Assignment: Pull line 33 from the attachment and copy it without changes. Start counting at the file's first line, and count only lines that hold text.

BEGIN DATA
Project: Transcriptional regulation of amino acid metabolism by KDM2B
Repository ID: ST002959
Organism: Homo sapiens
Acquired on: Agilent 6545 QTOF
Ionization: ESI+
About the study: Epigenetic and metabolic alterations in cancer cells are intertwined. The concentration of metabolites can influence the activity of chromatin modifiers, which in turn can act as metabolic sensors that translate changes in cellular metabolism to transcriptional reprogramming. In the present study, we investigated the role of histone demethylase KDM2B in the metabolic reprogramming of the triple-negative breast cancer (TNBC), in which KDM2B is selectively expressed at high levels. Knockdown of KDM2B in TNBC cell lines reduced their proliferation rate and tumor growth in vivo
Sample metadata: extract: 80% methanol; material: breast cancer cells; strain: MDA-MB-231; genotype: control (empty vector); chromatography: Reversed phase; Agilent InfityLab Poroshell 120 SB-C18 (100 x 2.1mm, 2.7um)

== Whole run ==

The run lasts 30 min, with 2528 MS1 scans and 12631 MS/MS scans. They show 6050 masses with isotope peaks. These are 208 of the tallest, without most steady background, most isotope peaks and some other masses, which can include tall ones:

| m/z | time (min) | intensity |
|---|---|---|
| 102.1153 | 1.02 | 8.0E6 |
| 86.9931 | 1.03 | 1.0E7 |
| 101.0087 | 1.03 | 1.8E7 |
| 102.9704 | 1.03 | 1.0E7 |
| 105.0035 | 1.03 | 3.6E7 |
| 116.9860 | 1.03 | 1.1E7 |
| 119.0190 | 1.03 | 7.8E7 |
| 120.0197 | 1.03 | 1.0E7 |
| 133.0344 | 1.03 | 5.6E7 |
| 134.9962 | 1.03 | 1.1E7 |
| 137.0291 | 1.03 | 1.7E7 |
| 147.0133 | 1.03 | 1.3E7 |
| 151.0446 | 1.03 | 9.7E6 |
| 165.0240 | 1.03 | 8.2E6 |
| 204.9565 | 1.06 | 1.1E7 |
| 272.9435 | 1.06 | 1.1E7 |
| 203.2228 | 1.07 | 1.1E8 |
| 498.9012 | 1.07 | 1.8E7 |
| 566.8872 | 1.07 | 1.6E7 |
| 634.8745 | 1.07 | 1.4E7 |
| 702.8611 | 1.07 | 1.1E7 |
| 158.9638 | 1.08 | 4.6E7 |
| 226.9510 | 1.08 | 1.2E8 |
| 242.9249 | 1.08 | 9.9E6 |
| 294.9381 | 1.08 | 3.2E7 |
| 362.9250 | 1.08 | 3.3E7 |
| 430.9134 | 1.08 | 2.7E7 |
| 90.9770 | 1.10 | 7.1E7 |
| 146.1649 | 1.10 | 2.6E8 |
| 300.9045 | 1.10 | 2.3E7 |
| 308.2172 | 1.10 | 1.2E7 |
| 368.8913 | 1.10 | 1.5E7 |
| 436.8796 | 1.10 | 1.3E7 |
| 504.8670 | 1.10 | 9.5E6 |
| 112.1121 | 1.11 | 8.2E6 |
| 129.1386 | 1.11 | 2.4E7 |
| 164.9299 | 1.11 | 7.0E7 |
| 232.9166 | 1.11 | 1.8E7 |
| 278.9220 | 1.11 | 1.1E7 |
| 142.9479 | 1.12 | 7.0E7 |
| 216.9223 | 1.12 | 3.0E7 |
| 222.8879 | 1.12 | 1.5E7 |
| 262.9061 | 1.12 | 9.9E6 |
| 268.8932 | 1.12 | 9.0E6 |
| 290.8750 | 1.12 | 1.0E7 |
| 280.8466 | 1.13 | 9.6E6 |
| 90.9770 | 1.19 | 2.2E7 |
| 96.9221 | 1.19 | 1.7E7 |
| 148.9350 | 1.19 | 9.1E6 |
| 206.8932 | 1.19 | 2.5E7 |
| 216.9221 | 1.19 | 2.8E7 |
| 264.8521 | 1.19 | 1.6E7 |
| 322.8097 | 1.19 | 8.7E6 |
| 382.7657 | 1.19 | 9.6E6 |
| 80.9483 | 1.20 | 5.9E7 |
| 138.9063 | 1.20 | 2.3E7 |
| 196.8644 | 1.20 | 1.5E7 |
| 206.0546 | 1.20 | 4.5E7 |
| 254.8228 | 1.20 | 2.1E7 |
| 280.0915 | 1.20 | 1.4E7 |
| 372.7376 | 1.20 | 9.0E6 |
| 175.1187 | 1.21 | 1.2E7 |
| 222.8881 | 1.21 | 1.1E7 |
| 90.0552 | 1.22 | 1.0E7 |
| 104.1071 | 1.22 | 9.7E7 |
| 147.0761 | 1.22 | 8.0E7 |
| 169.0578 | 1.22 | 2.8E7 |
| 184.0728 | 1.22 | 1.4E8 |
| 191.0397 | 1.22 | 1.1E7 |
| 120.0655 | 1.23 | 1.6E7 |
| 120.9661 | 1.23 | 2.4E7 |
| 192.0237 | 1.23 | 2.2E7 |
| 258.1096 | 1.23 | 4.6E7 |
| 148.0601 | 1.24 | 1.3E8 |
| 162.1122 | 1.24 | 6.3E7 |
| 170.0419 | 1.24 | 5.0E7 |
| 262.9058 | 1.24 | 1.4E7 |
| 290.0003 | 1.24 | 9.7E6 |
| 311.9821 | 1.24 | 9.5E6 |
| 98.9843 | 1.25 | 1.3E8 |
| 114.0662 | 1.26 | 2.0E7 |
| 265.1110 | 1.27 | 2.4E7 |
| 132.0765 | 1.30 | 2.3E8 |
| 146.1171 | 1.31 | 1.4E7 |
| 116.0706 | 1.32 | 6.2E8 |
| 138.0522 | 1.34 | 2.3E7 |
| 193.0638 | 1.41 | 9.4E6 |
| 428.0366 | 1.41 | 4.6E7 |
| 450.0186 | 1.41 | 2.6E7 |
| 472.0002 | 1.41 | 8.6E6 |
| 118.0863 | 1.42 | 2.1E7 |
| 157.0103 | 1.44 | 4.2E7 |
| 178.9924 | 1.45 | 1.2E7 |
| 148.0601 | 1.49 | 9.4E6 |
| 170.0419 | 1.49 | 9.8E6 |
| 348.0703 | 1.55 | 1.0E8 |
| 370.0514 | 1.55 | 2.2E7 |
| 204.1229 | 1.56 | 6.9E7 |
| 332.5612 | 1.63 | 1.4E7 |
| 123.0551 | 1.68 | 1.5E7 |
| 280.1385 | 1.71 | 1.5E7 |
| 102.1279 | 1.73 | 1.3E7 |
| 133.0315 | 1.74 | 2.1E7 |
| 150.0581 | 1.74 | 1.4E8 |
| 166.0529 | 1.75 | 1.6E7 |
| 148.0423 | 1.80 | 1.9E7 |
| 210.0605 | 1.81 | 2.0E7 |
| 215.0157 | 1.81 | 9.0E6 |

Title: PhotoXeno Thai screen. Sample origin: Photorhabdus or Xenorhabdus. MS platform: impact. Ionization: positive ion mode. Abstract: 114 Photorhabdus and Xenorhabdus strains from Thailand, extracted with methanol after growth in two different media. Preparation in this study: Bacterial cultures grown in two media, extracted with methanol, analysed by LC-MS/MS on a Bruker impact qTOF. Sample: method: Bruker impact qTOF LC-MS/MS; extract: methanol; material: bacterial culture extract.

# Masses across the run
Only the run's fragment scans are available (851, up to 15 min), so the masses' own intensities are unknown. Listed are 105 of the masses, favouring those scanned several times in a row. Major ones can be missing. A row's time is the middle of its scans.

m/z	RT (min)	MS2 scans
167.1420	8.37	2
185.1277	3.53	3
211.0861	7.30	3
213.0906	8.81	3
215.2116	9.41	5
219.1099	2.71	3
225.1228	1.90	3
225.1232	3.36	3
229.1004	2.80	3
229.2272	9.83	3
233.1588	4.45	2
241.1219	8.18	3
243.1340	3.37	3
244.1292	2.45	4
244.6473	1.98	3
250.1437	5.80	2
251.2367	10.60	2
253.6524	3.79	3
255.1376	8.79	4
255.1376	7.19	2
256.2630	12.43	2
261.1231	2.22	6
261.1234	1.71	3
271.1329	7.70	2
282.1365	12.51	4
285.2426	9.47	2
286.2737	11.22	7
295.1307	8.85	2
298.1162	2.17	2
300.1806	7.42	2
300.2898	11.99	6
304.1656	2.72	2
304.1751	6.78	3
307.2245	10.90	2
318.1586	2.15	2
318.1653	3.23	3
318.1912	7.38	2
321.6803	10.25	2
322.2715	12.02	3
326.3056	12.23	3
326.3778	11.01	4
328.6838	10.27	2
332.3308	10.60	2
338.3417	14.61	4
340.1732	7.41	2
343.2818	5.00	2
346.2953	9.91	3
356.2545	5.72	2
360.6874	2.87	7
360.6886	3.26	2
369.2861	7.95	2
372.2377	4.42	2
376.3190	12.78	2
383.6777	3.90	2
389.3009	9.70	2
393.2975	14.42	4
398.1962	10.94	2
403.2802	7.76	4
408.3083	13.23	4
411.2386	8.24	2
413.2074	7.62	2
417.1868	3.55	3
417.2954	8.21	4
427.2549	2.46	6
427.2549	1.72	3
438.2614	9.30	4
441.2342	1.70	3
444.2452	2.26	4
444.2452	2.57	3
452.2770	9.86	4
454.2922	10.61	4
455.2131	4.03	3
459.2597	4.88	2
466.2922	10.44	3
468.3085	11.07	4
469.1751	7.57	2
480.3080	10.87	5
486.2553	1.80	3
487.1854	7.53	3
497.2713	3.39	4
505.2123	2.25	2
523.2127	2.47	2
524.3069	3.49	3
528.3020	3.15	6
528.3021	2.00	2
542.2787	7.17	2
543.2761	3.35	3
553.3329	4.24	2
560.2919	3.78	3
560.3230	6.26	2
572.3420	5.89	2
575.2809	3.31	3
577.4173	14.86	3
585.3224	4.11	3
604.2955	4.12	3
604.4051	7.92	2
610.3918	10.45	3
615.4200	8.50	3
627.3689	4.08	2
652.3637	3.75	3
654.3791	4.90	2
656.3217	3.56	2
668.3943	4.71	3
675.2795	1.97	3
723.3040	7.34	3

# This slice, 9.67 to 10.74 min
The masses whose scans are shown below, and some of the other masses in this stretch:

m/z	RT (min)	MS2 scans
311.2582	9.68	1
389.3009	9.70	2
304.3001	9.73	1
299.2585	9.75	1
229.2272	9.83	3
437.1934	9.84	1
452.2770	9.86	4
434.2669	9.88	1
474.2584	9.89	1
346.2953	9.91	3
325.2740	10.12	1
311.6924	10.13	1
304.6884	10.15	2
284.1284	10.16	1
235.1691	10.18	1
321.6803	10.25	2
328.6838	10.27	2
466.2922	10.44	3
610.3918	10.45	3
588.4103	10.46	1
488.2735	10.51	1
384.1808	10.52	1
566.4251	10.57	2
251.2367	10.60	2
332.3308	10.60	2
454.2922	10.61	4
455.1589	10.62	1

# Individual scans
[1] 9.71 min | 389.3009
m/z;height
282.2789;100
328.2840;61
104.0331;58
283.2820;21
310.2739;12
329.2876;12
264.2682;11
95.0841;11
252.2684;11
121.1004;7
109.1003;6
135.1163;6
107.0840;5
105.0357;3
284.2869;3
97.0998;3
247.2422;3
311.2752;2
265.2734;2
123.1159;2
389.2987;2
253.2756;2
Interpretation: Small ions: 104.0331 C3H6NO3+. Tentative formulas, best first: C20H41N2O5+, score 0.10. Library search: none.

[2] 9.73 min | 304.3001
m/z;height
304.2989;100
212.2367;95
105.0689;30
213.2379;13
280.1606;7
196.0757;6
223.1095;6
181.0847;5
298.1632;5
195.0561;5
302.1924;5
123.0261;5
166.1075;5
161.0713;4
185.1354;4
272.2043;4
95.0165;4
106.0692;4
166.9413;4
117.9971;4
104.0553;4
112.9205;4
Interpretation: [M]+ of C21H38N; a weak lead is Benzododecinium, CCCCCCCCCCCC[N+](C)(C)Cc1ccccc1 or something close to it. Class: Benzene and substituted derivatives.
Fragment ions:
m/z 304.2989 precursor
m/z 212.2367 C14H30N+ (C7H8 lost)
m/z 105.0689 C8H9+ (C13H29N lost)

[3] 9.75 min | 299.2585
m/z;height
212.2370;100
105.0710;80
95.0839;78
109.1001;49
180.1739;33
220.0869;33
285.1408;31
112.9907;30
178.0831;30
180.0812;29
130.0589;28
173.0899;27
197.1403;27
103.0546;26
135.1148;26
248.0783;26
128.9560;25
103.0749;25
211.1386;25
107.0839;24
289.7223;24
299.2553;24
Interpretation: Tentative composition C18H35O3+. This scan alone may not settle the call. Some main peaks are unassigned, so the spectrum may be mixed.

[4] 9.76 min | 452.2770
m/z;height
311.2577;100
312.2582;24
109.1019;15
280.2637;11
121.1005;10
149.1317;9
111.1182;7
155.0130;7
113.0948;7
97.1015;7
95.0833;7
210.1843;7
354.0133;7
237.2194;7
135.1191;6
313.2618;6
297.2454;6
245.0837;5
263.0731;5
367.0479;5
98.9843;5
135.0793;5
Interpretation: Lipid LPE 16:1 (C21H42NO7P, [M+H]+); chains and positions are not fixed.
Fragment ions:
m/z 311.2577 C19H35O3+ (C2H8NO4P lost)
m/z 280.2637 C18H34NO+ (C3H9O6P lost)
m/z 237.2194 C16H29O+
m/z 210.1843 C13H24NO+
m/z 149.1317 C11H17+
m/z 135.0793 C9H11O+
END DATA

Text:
| 158.9638 | 1.08 | 4.6E7 |